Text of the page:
La Perouse arrived at Botany Bay, now Sydney, in January of 1788, where he left letters and his journals. He observed the nascent penal colony and then returned to the western Pacific, near the Gulf of Carpentaria. En route he and his ships disappeared without a trace. Two years later, in 1791, Antoine-Raymond-Joseph de Bruni, chevalier d’Entrecasteaux, was sent to find out what had happened to La Perouse and his men. He made several discoveries but not anything related to La Perouse’s ships or crew. In 1826, an Irish captain, Peter Dillon, was in the Santa Cruz group and came across several French swords which locals told him came from two large ships that had broken up on reefs.

Only in 1828 did another French expedition, commanded by Jules-Sebastien-Cesar Dumont D’Urville, locate traces of the Astrolabe near the island of Vanikoro (part of the Solomon Islands). It seems La Perouse and his ships wrecked on the island; several survivors were killed by the local population, while others may have tried to sail in a small craft to Australia, but none were ever found. In 1964, archaeologists located the wreck of the Boussole in the waters off Vanikoro.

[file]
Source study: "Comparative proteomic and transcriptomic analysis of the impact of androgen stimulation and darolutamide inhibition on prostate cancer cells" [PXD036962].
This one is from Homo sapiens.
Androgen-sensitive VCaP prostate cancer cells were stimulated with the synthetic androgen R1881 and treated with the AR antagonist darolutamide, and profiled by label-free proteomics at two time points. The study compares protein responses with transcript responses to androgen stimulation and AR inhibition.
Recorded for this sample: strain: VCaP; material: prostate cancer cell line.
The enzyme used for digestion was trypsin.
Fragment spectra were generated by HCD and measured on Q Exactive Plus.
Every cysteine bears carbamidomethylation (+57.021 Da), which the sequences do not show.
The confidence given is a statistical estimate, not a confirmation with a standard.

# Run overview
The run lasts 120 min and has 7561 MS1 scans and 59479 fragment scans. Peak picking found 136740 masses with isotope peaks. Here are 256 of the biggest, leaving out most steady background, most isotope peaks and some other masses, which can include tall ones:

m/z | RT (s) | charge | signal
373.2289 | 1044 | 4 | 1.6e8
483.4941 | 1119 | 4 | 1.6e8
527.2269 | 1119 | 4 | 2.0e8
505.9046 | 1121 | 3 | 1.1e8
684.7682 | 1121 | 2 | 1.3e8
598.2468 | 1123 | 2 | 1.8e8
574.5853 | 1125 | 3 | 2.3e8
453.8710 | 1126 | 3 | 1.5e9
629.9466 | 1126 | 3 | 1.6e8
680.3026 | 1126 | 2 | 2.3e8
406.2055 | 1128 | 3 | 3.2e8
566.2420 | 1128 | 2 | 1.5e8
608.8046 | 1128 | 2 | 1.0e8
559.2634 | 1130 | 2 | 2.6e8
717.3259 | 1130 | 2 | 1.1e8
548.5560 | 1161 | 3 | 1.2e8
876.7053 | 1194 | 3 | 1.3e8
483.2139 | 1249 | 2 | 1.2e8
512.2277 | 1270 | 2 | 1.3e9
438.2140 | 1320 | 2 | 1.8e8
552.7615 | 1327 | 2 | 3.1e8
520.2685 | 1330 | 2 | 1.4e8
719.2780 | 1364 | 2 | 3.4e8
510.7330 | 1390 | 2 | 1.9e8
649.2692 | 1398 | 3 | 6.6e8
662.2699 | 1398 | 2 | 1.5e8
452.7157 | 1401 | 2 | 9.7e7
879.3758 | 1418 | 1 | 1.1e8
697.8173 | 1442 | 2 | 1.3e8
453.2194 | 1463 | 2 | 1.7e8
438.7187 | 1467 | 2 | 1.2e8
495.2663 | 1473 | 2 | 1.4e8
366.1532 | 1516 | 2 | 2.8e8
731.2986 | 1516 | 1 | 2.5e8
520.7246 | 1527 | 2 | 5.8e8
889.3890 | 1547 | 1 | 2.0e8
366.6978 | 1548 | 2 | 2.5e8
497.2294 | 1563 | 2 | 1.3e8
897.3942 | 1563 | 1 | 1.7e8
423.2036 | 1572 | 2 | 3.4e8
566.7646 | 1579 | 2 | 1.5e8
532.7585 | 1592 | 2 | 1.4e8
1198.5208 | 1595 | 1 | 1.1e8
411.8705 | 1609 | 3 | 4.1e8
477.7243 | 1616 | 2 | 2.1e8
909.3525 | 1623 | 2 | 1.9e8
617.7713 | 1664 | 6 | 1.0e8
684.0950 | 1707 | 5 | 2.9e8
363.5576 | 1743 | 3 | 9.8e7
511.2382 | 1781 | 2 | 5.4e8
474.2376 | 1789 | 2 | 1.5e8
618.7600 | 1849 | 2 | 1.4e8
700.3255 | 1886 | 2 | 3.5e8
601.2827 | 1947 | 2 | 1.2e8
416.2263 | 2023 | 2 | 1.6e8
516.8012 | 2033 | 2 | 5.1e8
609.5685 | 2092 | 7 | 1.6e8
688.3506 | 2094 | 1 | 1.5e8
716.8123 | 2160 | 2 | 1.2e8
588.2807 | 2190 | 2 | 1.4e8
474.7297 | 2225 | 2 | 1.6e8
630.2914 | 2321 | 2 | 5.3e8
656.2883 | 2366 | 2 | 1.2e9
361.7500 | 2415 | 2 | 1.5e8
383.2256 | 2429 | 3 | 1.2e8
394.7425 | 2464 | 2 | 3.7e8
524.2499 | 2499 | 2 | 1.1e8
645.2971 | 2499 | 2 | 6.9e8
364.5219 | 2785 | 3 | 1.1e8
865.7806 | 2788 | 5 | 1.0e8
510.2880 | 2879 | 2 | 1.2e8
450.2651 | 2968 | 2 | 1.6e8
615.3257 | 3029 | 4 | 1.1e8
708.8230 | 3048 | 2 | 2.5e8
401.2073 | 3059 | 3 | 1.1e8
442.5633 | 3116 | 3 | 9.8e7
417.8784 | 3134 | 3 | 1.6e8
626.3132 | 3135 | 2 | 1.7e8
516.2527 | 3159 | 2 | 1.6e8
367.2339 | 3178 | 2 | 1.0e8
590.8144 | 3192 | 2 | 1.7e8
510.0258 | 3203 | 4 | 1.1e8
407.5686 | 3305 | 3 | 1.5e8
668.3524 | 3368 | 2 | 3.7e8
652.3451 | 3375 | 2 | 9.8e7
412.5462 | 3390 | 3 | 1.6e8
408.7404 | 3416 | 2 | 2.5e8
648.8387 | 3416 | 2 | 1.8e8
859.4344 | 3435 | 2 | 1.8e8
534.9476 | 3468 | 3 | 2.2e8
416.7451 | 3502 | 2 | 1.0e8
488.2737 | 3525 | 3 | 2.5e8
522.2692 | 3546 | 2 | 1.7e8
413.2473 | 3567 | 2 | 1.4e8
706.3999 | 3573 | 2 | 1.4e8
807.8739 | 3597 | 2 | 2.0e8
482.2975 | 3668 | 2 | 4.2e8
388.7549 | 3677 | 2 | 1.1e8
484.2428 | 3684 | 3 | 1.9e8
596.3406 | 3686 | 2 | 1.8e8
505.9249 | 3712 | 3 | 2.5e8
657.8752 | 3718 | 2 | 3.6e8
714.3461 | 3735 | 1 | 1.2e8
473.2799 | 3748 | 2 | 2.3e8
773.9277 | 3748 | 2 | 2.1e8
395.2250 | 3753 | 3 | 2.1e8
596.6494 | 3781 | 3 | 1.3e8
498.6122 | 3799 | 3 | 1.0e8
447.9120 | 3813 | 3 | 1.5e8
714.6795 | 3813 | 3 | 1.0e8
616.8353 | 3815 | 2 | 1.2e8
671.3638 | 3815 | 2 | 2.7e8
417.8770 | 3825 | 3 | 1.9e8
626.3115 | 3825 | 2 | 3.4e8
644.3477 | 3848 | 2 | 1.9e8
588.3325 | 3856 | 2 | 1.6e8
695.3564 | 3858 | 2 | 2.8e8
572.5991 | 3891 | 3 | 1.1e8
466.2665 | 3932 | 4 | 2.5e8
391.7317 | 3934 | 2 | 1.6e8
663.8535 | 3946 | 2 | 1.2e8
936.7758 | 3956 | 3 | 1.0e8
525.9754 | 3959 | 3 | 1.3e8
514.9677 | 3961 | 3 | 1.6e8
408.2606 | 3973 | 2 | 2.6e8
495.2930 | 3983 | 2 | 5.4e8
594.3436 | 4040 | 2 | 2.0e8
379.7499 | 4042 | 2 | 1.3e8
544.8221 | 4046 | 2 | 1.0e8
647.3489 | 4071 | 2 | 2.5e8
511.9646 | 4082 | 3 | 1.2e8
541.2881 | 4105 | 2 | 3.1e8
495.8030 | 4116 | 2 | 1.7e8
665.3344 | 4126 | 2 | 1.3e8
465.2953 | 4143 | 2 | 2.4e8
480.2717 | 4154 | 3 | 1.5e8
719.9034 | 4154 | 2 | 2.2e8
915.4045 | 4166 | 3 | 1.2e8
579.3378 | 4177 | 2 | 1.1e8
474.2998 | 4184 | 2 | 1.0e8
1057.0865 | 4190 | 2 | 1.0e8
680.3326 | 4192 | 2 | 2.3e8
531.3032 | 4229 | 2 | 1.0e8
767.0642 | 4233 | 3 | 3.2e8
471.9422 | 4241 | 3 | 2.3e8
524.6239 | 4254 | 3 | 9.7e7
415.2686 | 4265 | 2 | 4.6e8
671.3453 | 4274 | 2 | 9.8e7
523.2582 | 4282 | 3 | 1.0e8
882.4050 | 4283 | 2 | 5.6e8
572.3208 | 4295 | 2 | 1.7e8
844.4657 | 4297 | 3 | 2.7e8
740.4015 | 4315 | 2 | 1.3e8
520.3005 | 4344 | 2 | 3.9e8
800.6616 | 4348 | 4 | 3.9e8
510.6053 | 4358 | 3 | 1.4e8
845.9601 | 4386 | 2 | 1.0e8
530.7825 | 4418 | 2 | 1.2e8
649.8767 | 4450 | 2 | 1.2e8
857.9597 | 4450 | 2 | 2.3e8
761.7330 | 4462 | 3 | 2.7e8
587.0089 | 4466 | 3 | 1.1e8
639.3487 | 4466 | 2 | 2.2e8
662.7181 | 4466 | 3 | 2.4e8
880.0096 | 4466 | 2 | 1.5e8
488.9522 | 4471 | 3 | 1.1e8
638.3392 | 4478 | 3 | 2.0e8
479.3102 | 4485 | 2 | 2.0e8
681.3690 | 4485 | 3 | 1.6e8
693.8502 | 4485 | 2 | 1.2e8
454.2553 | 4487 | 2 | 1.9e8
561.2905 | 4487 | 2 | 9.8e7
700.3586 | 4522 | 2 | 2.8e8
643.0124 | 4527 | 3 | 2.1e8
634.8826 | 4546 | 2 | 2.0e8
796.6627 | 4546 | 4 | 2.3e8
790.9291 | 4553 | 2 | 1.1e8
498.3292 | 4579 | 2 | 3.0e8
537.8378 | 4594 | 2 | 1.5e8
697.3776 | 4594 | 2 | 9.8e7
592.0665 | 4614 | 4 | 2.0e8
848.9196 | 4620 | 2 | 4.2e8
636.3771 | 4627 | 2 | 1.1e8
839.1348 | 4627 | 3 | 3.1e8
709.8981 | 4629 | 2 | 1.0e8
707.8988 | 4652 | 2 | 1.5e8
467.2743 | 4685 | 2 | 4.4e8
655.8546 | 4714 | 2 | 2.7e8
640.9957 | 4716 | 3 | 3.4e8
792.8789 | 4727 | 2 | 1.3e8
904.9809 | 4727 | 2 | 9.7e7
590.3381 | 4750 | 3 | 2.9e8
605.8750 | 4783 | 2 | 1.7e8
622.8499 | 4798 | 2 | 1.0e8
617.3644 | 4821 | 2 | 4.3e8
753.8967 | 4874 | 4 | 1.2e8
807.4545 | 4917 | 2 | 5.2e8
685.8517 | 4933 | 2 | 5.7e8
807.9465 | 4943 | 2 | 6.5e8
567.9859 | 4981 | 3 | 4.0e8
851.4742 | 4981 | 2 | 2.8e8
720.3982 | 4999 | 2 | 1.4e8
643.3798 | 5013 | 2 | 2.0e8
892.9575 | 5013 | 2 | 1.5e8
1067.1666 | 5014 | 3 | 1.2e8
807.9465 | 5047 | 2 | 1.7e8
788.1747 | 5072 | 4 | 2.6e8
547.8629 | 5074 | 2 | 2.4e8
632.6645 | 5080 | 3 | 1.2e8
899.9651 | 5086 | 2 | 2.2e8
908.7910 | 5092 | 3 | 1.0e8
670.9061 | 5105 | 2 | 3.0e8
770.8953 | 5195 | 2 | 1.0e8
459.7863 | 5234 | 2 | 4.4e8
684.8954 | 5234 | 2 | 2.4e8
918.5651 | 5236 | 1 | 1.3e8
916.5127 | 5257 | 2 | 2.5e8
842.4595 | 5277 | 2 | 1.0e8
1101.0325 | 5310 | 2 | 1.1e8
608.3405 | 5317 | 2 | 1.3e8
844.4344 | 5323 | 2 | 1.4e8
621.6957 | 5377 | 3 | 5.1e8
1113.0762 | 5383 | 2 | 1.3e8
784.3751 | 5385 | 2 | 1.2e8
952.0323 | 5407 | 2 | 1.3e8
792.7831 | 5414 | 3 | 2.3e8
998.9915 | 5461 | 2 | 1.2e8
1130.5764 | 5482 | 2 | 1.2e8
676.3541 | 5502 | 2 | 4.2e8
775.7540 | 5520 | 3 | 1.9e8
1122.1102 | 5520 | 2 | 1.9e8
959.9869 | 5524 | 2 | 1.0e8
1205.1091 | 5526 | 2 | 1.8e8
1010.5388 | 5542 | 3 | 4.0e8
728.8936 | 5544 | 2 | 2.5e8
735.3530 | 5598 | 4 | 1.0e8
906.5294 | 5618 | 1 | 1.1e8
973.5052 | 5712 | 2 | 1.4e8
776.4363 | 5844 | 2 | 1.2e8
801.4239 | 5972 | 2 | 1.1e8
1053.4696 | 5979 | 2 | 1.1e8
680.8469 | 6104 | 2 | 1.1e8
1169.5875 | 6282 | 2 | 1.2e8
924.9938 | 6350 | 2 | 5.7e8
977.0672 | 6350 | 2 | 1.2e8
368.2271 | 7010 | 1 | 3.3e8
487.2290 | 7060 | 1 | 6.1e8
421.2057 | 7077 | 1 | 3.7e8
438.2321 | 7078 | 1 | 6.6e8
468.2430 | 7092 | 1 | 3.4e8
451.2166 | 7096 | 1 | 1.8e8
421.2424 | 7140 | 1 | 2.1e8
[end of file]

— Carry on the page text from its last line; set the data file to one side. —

Partially because of the scope of the voyage and the popularity of Pacific exploration, and partially because of his mysterious disappearance, La Perouse was the most famous French explorer then and continues to be to this day.

His voyage’s story was told based on materials he managed to send back from Macao, Petropavlovsk, and Botany Bay. These journals and manuscripts, including many charts, made up the source material for an account of the voyage published in Paris in 1797. An accompanying atlas was published ca. 1797. This is plate is number 47 from the famous atlas and it helped to clarify actual geography from fables.